The Middle Colonies The Middle Colonies included New York and New Jersey and

The middle colonies the middle colonies included new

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The Middle Colonies The Middle Colonies included New York and New Jersey, and later Pennsylvania. England took control of New York and New Jersey (then called New Amsterdam and New Sweden, respectively) from the Dutch in 1664. New York was made a royal province in 1685, and New Jersey in 1702. Both colonies were governed by a royal governor and a general assembly. Economically, the colonies relied on grain production, shipping, and fur trading with the local Native Americans. In 1681, Charles II granted the last unclaimed tract of American land to William Penn. Penn, a Quaker, launched a “holy experiment” by founding a colony based on religious tolerance. The Quakers had long been discriminated against in the Americas and England for their religious beliefs and their refusal to bear arms. Seeking religious freedom, Quakers, Mennonites, Amish, Moravians, Baptists, and others flocked to the new colony. Pennsylvania soon became economically prosperous, in part because of the industrious Quaker work ethic. By the 1750s, Pennsylvaniaʼs capital, Philadelphia, had become the largest city of the colonies with a population of 20,000. The Southern Colonies Virginia, centered in Jamestown, dominated the Southern colonies, which included the Chesapeake colonies, Maryland, and the Carolinas. The region was more religiously and ethnically diverse than the Middle or New England colonies, harboring immigrants from all over Europe, many Roman Catholics (especially in Maryland), and a large number of African slaves. In the South, families were smaller than in other regions because adult men far outnumbered women. Men, after all, were needed to work on the regionʼs massive plantations. Plantations, which produced tobacco, rice, and indigo, influenced all aspects of life in the South. The size of plantations limited the development of cities and a merchant class, which had brought such wealth to New England. Plantations drew many immigrants to the Chesapeake region during the seventeenth century through the institution of indentured servitude. Indentured servants were adult men, mostly white, who bound themselves to labor on plantations for a fixed number of years until they earned their freedom and, with it, a small plot of land. However, once free, indentured servants still had to struggle to survive, and conflict arose between the freed servants and the increasingly powerful plantation owners. These tensions flared in Baconʼs Rebellion of 1676. Nathaniel Bacon, an impoverished nobleman, accused the royal governor of Virginia of failing to protect the less wealthy farmers from Native American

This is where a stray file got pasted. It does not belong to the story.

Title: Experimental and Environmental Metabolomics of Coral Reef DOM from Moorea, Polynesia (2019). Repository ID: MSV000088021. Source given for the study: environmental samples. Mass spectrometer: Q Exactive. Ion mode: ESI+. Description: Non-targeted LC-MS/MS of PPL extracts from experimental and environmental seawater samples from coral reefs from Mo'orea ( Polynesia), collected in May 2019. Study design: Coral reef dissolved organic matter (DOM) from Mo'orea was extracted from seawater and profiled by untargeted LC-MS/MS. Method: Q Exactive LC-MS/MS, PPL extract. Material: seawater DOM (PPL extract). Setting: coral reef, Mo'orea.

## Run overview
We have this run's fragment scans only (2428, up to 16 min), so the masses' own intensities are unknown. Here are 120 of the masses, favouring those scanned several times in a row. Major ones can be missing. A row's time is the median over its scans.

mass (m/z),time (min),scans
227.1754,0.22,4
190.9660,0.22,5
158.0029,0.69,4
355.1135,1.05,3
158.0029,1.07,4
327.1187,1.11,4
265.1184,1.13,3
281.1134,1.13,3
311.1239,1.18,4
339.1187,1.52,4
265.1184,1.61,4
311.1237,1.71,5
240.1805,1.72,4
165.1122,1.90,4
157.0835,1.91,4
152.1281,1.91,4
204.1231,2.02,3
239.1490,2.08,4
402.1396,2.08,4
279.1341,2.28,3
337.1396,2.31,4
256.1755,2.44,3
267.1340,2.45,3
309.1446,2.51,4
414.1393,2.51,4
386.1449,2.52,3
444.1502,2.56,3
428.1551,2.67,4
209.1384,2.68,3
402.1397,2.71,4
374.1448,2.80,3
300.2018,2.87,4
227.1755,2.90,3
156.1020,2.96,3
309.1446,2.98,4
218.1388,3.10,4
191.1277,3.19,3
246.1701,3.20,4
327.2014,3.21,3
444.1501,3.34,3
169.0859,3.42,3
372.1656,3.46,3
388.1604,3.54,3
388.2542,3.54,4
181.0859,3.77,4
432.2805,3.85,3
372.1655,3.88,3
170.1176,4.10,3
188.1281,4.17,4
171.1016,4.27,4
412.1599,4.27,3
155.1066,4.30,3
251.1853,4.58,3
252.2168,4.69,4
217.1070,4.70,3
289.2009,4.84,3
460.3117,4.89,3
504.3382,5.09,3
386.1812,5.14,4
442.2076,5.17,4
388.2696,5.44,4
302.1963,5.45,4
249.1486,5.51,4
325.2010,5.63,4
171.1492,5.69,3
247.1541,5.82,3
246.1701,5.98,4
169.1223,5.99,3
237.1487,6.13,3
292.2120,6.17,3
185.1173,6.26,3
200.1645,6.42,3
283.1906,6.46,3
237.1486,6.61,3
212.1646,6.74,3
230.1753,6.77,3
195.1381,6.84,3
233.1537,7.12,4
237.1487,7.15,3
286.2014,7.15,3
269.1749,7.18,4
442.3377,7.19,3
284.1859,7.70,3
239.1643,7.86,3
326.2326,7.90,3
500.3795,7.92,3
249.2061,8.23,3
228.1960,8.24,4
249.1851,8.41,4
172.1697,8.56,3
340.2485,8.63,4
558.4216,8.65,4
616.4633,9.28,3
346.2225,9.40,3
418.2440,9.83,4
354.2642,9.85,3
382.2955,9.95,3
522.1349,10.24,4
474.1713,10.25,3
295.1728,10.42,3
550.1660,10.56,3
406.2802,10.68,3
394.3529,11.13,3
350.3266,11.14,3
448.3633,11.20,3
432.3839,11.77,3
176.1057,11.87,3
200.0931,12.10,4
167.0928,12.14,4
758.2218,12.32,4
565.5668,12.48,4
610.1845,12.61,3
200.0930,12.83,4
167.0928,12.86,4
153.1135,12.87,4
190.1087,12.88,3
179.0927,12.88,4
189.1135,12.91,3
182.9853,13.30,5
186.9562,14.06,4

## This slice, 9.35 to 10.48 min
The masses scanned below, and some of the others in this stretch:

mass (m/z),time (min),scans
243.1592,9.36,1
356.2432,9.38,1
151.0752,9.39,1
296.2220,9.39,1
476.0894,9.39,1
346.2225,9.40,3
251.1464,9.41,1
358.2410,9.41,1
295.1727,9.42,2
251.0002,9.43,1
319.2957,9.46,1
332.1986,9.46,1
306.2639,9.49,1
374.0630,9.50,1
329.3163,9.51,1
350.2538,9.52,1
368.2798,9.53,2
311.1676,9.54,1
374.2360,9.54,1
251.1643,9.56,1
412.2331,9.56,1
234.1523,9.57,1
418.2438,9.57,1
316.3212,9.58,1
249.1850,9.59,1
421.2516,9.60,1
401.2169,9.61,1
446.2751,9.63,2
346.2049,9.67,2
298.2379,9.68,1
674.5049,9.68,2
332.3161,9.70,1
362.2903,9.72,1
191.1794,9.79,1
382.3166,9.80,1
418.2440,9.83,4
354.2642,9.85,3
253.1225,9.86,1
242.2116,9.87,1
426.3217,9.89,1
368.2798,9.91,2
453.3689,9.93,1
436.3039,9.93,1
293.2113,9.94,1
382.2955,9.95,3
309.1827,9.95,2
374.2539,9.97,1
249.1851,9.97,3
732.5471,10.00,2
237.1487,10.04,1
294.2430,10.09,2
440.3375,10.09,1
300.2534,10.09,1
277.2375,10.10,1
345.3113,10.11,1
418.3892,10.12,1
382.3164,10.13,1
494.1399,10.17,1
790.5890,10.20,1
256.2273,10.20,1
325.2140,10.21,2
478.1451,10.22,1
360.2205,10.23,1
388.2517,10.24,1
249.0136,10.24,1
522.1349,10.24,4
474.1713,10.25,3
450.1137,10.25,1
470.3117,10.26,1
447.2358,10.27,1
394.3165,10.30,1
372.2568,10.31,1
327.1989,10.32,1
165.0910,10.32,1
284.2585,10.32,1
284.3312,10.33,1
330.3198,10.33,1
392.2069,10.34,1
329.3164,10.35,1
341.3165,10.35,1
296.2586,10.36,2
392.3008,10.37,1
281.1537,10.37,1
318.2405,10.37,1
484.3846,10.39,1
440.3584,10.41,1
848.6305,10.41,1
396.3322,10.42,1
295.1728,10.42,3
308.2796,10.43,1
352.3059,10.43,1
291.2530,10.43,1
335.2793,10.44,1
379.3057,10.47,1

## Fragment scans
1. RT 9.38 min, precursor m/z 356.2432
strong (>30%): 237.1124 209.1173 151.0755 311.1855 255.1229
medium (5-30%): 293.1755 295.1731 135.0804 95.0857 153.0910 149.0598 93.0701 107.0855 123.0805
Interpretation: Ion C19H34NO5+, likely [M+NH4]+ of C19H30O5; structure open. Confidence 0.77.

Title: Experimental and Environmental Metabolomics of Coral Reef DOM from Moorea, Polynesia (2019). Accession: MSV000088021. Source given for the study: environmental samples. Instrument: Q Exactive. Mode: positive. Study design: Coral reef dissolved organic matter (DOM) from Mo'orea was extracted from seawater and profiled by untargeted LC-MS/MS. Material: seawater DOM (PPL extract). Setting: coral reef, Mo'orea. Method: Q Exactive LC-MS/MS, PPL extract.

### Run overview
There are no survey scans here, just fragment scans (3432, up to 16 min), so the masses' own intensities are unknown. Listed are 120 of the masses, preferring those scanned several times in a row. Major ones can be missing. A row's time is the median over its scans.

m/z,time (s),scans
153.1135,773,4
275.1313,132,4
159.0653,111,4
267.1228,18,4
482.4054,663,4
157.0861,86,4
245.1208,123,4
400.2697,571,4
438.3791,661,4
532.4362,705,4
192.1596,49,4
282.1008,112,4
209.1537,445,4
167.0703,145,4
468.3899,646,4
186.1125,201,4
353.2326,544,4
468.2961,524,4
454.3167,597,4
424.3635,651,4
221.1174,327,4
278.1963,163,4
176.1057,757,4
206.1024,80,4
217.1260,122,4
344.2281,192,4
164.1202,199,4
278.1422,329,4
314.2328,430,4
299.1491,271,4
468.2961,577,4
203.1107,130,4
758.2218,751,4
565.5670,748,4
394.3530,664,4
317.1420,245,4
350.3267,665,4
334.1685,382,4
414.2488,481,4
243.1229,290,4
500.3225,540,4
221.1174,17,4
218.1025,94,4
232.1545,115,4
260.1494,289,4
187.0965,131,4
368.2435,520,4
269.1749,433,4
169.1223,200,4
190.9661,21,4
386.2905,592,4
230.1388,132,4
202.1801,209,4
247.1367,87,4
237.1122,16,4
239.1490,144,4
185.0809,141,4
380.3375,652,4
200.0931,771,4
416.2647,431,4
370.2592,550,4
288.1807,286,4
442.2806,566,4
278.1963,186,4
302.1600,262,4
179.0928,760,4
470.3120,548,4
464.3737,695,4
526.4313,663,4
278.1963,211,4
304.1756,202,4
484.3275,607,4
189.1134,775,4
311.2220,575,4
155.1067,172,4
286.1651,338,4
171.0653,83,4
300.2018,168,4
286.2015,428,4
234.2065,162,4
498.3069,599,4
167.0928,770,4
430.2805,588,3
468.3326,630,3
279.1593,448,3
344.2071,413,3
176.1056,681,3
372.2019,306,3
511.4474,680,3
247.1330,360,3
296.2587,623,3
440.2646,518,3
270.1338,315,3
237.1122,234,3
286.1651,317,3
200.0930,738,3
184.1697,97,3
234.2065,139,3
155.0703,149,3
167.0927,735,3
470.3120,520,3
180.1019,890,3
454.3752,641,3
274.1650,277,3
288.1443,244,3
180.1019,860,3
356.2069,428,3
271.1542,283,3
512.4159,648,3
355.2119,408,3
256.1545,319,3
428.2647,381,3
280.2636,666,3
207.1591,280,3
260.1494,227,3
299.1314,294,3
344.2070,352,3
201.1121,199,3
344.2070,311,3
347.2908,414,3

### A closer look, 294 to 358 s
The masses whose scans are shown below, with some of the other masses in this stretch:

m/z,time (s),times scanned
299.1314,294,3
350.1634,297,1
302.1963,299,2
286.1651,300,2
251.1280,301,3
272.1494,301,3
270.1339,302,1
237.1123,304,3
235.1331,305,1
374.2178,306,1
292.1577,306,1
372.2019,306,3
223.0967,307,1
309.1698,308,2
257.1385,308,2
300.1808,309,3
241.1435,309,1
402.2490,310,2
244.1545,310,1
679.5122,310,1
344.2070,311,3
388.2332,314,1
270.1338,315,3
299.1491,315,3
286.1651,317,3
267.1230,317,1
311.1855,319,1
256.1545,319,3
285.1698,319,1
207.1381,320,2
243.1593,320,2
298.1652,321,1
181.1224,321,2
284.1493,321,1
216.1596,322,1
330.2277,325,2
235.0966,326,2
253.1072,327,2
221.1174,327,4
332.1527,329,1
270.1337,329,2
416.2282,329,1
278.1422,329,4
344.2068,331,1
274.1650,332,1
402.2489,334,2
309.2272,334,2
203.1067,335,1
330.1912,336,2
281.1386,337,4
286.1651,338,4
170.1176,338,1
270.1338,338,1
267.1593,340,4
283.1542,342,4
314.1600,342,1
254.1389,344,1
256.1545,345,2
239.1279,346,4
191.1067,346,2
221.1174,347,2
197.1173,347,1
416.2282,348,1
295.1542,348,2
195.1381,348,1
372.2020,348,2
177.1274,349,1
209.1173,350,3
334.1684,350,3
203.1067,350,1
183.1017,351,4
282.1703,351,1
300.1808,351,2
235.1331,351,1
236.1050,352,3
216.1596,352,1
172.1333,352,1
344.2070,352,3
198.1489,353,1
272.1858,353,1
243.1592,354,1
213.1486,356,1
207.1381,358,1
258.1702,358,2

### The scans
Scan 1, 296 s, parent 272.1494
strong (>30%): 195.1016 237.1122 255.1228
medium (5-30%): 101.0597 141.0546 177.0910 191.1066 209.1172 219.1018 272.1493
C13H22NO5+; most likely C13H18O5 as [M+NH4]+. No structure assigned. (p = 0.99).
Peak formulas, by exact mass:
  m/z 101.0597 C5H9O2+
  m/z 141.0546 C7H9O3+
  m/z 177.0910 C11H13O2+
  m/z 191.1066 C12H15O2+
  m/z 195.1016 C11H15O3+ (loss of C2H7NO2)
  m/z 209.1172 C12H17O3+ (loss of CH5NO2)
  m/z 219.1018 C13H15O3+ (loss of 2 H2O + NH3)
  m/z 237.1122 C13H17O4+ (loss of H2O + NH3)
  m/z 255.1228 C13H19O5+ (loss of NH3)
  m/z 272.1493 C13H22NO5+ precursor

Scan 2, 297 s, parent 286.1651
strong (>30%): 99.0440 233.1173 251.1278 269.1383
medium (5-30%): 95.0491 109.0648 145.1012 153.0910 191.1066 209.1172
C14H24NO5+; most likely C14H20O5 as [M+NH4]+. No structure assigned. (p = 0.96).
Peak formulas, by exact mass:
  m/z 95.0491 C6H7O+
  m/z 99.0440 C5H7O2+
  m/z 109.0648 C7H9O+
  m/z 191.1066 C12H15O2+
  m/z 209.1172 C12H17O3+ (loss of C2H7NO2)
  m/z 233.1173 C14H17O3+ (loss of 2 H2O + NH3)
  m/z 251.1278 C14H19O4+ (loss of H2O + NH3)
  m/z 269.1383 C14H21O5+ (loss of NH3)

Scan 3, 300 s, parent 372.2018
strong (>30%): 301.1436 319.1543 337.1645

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raids. Bacon led a group of about 300 farmers and indiscriminately attacked the Native Americans. The royal governor branded him a rebel, and Bacon led his men to Jamestown, where he occupied, looted, and burned the city while demanding political reforms. Bacon died suddenly the same year, abruptly terminating the rebellion, but tensions between rich and poor remained.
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